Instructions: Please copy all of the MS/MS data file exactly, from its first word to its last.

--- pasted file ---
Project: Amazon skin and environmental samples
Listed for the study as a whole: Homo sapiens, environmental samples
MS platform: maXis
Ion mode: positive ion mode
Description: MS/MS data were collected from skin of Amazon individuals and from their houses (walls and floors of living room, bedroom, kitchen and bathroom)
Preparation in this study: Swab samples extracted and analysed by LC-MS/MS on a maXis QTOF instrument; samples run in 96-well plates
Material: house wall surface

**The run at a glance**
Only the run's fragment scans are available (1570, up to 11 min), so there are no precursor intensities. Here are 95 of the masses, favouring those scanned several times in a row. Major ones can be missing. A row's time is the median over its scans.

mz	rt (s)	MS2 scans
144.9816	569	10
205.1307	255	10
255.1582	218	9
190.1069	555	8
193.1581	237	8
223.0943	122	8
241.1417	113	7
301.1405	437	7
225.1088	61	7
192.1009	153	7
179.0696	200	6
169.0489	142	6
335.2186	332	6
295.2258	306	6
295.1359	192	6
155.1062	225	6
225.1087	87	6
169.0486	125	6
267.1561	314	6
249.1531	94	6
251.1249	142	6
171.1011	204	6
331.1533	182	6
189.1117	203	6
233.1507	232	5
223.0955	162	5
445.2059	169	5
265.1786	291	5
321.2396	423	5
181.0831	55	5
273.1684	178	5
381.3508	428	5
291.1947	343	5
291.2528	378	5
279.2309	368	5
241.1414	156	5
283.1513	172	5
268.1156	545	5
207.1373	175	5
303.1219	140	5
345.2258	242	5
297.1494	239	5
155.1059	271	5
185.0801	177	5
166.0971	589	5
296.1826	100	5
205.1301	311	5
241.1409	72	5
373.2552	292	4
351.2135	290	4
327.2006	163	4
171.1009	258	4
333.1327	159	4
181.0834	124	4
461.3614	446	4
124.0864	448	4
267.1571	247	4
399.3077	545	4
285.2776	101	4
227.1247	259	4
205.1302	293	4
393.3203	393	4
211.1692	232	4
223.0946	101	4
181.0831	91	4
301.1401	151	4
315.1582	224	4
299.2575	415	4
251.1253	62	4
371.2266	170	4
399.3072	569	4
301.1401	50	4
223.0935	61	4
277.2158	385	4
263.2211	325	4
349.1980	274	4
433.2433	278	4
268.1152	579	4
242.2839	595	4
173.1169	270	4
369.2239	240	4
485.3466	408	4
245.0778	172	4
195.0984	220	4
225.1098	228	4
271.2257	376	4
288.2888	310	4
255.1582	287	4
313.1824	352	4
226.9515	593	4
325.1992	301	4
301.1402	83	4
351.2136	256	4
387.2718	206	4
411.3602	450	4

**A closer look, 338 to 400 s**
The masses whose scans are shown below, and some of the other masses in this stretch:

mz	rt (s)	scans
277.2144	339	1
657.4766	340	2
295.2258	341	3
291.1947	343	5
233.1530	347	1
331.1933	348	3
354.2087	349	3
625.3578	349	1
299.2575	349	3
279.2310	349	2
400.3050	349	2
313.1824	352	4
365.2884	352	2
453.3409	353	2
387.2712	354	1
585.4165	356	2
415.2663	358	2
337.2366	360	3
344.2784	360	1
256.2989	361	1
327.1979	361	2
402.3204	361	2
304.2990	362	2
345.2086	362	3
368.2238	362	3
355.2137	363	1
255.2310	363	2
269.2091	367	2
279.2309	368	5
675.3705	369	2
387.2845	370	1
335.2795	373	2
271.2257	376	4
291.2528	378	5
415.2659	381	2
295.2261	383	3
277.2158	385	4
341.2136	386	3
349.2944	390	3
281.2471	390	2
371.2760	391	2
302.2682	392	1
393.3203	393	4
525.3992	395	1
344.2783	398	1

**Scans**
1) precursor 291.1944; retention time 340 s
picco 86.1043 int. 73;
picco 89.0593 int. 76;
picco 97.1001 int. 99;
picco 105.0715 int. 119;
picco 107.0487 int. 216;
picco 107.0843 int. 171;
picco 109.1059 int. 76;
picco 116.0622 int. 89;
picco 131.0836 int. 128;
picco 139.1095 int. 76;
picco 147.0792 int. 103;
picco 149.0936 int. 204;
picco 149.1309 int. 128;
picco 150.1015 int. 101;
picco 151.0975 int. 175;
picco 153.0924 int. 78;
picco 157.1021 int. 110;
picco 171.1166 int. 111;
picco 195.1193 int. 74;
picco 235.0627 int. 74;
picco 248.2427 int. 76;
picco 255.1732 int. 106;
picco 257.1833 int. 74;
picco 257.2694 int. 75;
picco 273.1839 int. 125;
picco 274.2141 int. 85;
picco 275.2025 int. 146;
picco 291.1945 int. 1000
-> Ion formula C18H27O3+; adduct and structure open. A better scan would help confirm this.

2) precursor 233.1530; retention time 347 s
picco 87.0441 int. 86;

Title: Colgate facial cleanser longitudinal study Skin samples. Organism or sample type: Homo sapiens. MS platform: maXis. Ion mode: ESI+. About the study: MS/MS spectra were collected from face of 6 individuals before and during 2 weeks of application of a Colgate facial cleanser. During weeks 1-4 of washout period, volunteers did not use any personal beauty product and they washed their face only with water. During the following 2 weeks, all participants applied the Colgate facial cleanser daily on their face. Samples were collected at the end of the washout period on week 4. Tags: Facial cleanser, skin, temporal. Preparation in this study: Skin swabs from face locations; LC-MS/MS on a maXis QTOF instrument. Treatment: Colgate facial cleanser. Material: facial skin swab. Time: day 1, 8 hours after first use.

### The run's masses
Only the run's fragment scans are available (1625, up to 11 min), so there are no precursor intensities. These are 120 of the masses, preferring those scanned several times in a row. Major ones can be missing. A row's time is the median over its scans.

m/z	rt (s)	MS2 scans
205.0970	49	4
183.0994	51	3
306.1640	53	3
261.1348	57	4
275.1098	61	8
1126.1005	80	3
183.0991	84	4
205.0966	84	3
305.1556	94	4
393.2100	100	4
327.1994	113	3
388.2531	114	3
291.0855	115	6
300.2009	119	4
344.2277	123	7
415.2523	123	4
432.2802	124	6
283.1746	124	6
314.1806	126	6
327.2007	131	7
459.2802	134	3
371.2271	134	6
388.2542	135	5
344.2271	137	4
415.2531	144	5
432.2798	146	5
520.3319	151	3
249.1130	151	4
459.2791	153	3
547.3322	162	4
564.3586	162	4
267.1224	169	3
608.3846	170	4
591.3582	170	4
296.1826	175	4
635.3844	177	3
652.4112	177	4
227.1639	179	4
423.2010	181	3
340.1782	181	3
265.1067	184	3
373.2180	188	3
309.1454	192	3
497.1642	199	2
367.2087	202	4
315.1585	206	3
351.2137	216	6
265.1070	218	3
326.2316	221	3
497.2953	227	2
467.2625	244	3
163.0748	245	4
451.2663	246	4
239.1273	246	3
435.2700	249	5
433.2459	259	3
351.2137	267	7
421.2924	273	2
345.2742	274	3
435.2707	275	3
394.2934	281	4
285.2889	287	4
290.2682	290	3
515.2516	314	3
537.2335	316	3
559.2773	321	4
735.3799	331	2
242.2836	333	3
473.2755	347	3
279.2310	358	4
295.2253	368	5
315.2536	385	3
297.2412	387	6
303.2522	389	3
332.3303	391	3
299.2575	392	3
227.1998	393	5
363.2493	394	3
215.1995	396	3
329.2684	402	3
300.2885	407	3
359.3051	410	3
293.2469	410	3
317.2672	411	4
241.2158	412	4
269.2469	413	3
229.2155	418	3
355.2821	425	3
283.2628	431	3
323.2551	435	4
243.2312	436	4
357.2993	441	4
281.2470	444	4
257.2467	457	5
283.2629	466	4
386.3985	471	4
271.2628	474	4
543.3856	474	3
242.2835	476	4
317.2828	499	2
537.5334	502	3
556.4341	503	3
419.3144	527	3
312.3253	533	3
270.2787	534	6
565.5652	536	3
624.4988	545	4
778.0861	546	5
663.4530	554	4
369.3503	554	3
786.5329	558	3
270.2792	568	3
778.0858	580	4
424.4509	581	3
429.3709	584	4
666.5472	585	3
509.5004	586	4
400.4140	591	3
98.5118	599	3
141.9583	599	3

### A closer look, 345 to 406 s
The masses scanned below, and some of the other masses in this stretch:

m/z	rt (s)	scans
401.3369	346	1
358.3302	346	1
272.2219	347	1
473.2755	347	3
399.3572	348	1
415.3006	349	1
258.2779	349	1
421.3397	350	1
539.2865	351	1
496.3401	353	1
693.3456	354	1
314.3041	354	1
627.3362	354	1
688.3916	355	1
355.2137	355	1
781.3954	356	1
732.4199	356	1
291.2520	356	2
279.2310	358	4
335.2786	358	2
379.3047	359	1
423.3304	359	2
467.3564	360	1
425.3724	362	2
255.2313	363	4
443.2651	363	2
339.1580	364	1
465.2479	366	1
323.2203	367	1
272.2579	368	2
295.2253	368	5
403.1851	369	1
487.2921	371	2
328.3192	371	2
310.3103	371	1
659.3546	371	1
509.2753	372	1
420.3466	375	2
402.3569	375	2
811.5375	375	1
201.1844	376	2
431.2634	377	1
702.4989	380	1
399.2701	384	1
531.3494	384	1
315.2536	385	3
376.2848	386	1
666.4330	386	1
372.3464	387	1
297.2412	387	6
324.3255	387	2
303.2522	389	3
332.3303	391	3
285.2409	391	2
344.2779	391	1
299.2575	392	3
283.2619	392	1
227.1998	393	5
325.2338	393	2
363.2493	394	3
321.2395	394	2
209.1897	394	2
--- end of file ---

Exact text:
Project: Amazon skin and environmental samples
Listed for the study as a whole: Homo sapiens, environmental samples
MS platform: maXis
Ion mode: positive ion mode
Description: MS/MS data were collected from skin of Amazon individuals and from their houses (walls and floors of living room, bedroom, kitchen and bathroom)
Preparation in this study: Swab samples extracted and analysed by LC-MS/MS on a maXis QTOF instrument; samples run in 96-well plates
Material: house wall surface

**The run at a glance**
Only the run's fragment scans are available (1570, up to 11 min), so there are no precursor intensities. Here are 95 of the masses, favouring those scanned several times in a row. Major ones can be missing. A row's time is the median over its scans.

mz	rt (s)	MS2 scans
144.9816	569	10
205.1307	255	10
255.1582	218	9
190.1069	555	8
193.1581	237	8
223.0943	122	8
241.1417	113	7
301.1405	437	7
225.1088	61	7
192.1009	153	7
179.0696	200	6
169.0489	142	6
335.2186	332	6
295.2258	306	6
295.1359	192	6
155.1062	225	6
225.1087	87	6
169.0486	125	6
267.1561	314	6
249.1531	94	6
251.1249	142	6
171.1011	204	6
331.1533	182	6
189.1117	203	6
233.1507	232	5
223.0955	162	5
445.2059	169	5
265.1786	291	5
321.2396	423	5
181.0831	55	5
273.1684	178	5
381.3508	428	5
291.1947	343	5
291.2528	378	5
279.2309	368	5
241.1414	156	5
283.1513	172	5
268.1156	545	5
207.1373	175	5
303.1219	140	5
345.2258	242	5
297.1494	239	5
155.1059	271	5
185.0801	177	5
166.0971	589	5
296.1826	100	5
205.1301	311	5
241.1409	72	5
373.2552	292	4
351.2135	290	4
327.2006	163	4
171.1009	258	4
333.1327	159	4
181.0834	124	4
461.3614	446	4
124.0864	448	4
267.1571	247	4
399.3077	545	4
285.2776	101	4
227.1247	259	4
205.1302	293	4
393.3203	393	4
211.1692	232	4
223.0946	101	4
181.0831	91	4
301.1401	151	4
315.1582	224	4
299.2575	415	4
251.1253	62	4
371.2266	170	4
399.3072	569	4
301.1401	50	4
223.0935	61	4
277.2158	385	4
263.2211	325	4
349.1980	274	4
433.2433	278	4
268.1152	579	4
242.2839	595	4
173.1169	270	4
369.2239	240	4
485.3466	408	4
245.0778	172	4
195.0984	220	4
225.1098	228	4
271.2257	376	4
288.2888	310	4
255.1582	287	4
313.1824	352	4
226.9515	593	4
325.1992	301	4
301.1402	83	4
351.2136	256	4
387.2718	206	4
411.3602	450	4

**A closer look, 338 to 400 s**
The masses whose scans are shown below, and some of the other masses in this stretch:

mz	rt (s)	scans
277.2144	339	1
657.4766	340	2
295.2258	341	3
291.1947	343	5
233.1530	347	1
331.1933	348	3
354.2087	349	3
625.3578	349	1
299.2575	349	3
279.2310	349	2
400.3050	349	2
313.1824	352	4
365.2884	352	2
453.3409	353	2
387.2712	354	1
585.4165	356	2
415.2663	358	2
337.2366	360	3
344.2784	360	1
256.2989	361	1
327.1979	361	2
402.3204	361	2
304.2990	362	2
345.2086	362	3
368.2238	362	3
355.2137	363	1
255.2310	363	2
269.2091	367	2
279.2309	368	5
675.3705	369	2
387.2845	370	1
335.2795	373	2
271.2257	376	4
291.2528	378	5
415.2659	381	2
295.2261	383	3
277.2158	385	4
341.2136	386	3
349.2944	390	3
281.2471	390	2
371.2760	391	2
302.2682	392	1
393.3203	393	4
525.3992	395	1
344.2783	398	1

**Scans**
1) precursor 291.1944; retention time 340 s
picco 86.1043 int. 73;
picco 89.0593 int. 76;
picco 97.1001 int. 99;
picco 105.0715 int. 119;
picco 107.0487 int. 216;
picco 107.0843 int. 171;
picco 109.1059 int. 76;
picco 116.0622 int. 89;
picco 131.0836 int. 128;
picco 139.1095 int. 76;
picco 147.0792 int. 103;
picco 149.0936 int. 204;
picco 149.1309 int. 128;
picco 150.1015 int. 101;
picco 151.0975 int. 175;
picco 153.0924 int. 78;
picco 157.1021 int. 110;
picco 171.1166 int. 111;
picco 195.1193 int. 74;
picco 235.0627 int. 74;
picco 248.2427 int. 76;
picco 255.1732 int. 106;
picco 257.1833 int. 74;
picco 257.2694 int. 75;
picco 273.1839 int. 125;
picco 274.2141 int. 85;
picco 275.2025 int. 146;
picco 291.1945 int. 1000
-> Ion formula C18H27O3+; adduct and structure open. A better scan would help confirm this.

2) precursor 233.1530; retention time 347 s
picco 87.0441 int. 86;

Title: Colgate facial cleanser longitudinal study Skin samples. Organism or sample type: Homo sapiens. MS platform: maXis. Ion mode: ESI+. About the study: MS/MS spectra were collected from face of 6 individuals before and during 2 weeks of application of a Colgate facial cleanser. During weeks 1-4 of washout period, volunteers did not use any personal beauty product and they washed their face only with water. During the following 2 weeks, all participants applied the Colgate facial cleanser daily on their face. Samples were collected at the end of the washout period on week 4. Tags: Facial cleanser, skin, temporal. Preparation in this study: Skin swabs from face locations; LC-MS/MS on a maXis QTOF instrument. Treatment: Colgate facial cleanser. Material: facial skin swab. Time: day 1, 8 hours after first use.

### The run's masses
Only the run's fragment scans are available (1625, up to 11 min), so there are no precursor intensities. These are 120 of the masses, preferring those scanned several times in a row. Major ones can be missing. A row's time is the median over its scans.

m/z	rt (s)	MS2 scans
205.0970	49	4
183.0994	51	3
306.1640	53	3
261.1348	57	4
275.1098	61	8
1126.1005	80	3
183.0991	84	4
205.0966	84	3
305.1556	94	4
393.2100	100	4
327.1994	113	3
388.2531	114	3
291.0855	115	6
300.2009	119	4
344.2277	123	7
415.2523	123	4
432.2802	124	6
283.1746	124	6
314.1806	126	6
327.2007	131	7
459.2802	134	3
371.2271	134	6
388.2542	135	5
344.2271	137	4
415.2531	144	5
432.2798	146	5
520.3319	151	3
249.1130	151	4
459.2791	153	3
547.3322	162	4
564.3586	162	4
267.1224	169	3
608.3846	170	4
591.3582	170	4
296.1826	175	4
635.3844	177	3
652.4112	177	4
227.1639	179	4
423.2010	181	3
340.1782	181	3
265.1067	184	3
373.2180	188	3
309.1454	192	3
497.1642	199	2
367.2087	202	4
315.1585	206	3
351.2137	216	6
265.1070	218	3
326.2316	221	3
497.2953	227	2
467.2625	244	3
163.0748	245	4
451.2663	246	4
239.1273	246	3
435.2700	249	5
433.2459	259	3
351.2137	267	7
421.2924	273	2
345.2742	274	3
435.2707	275	3
394.2934	281	4
285.2889	287	4
290.2682	290	3
515.2516	314	3
537.2335	316	3
559.2773	321	4
735.3799	331	2
242.2836	333	3
473.2755	347	3
279.2310	358	4
295.2253	368	5
315.2536	385	3
297.2412	387	6
303.2522	389	3
332.3303	391	3
299.2575	392	3
227.1998	393	5
363.2493	394	3
215.1995	396	3
329.2684	402	3
300.2885	407	3
359.3051	410	3
293.2469	410	3
317.2672	411	4
241.2158	412	4
269.2469	413	3
229.2155	418	3
355.2821	425	3
283.2628	431	3
323.2551	435	4
243.2312	436	4
357.2993	441	4
281.2470	444	4
257.2467	457	5
283.2629	466	4
386.3985	471	4
271.2628	474	4
543.3856	474	3
242.2835	476	4
317.2828	499	2
537.5334	502	3
556.4341	503	3
419.3144	527	3
312.3253	533	3
270.2787	534	6
565.5652	536	3
624.4988	545	4
778.0861	546	5
663.4530	554	4
369.3503	554	3
786.5329	558	3
270.2792	568	3
778.0858	580	4
424.4509	581	3
429.3709	584	4
666.5472	585	3
509.5004	586	4
400.4140	591	3
98.5118	599	3
141.9583	599	3

### A closer look, 345 to 406 s
The masses scanned below, and some of the other masses in this stretch:

m/z	rt (s)	scans
401.3369	346	1
358.3302	346	1
272.2219	347	1
473.2755	347	3
399.3572	348	1
415.3006	349	1
258.2779	349	1
421.3397	350	1
539.2865	351	1
496.3401	353	1
693.3456	354	1
314.3041	354	1
627.3362	354	1
688.3916	355	1
355.2137	355	1
781.3954	356	1
732.4199	356	1
291.2520	356	2
279.2310	358	4
335.2786	358	2
379.3047	359	1
423.3304	359	2
467.3564	360	1
425.3724	362	2
255.2313	363	4
443.2651	363	2
339.1580	364	1
465.2479	366	1
323.2203	367	1
272.2579	368	2
295.2253	368	5
403.1851	369	1
487.2921	371	2
328.3192	371	2
310.3103	371	1
659.3546	371	1
509.2753	372	1
420.3466	375	2
402.3569	375	2
811.5375	375	1
201.1844	376	2
431.2634	377	1
702.4989	380	1
399.2701	384	1
531.3494	384	1
315.2536	385	3
376.2848	386	1
666.4330	386	1
372.3464	387	1
297.2412	387	6
324.3255	387	2
303.2522	389	3
332.3303	391	3
285.2409	391	2
344.2779	391	1
299.2575	392	3
283.2619	392	1
227.1998	393	5
325.2338	393	2
363.2493	394	3
321.2395	394	2
209.1897	394	2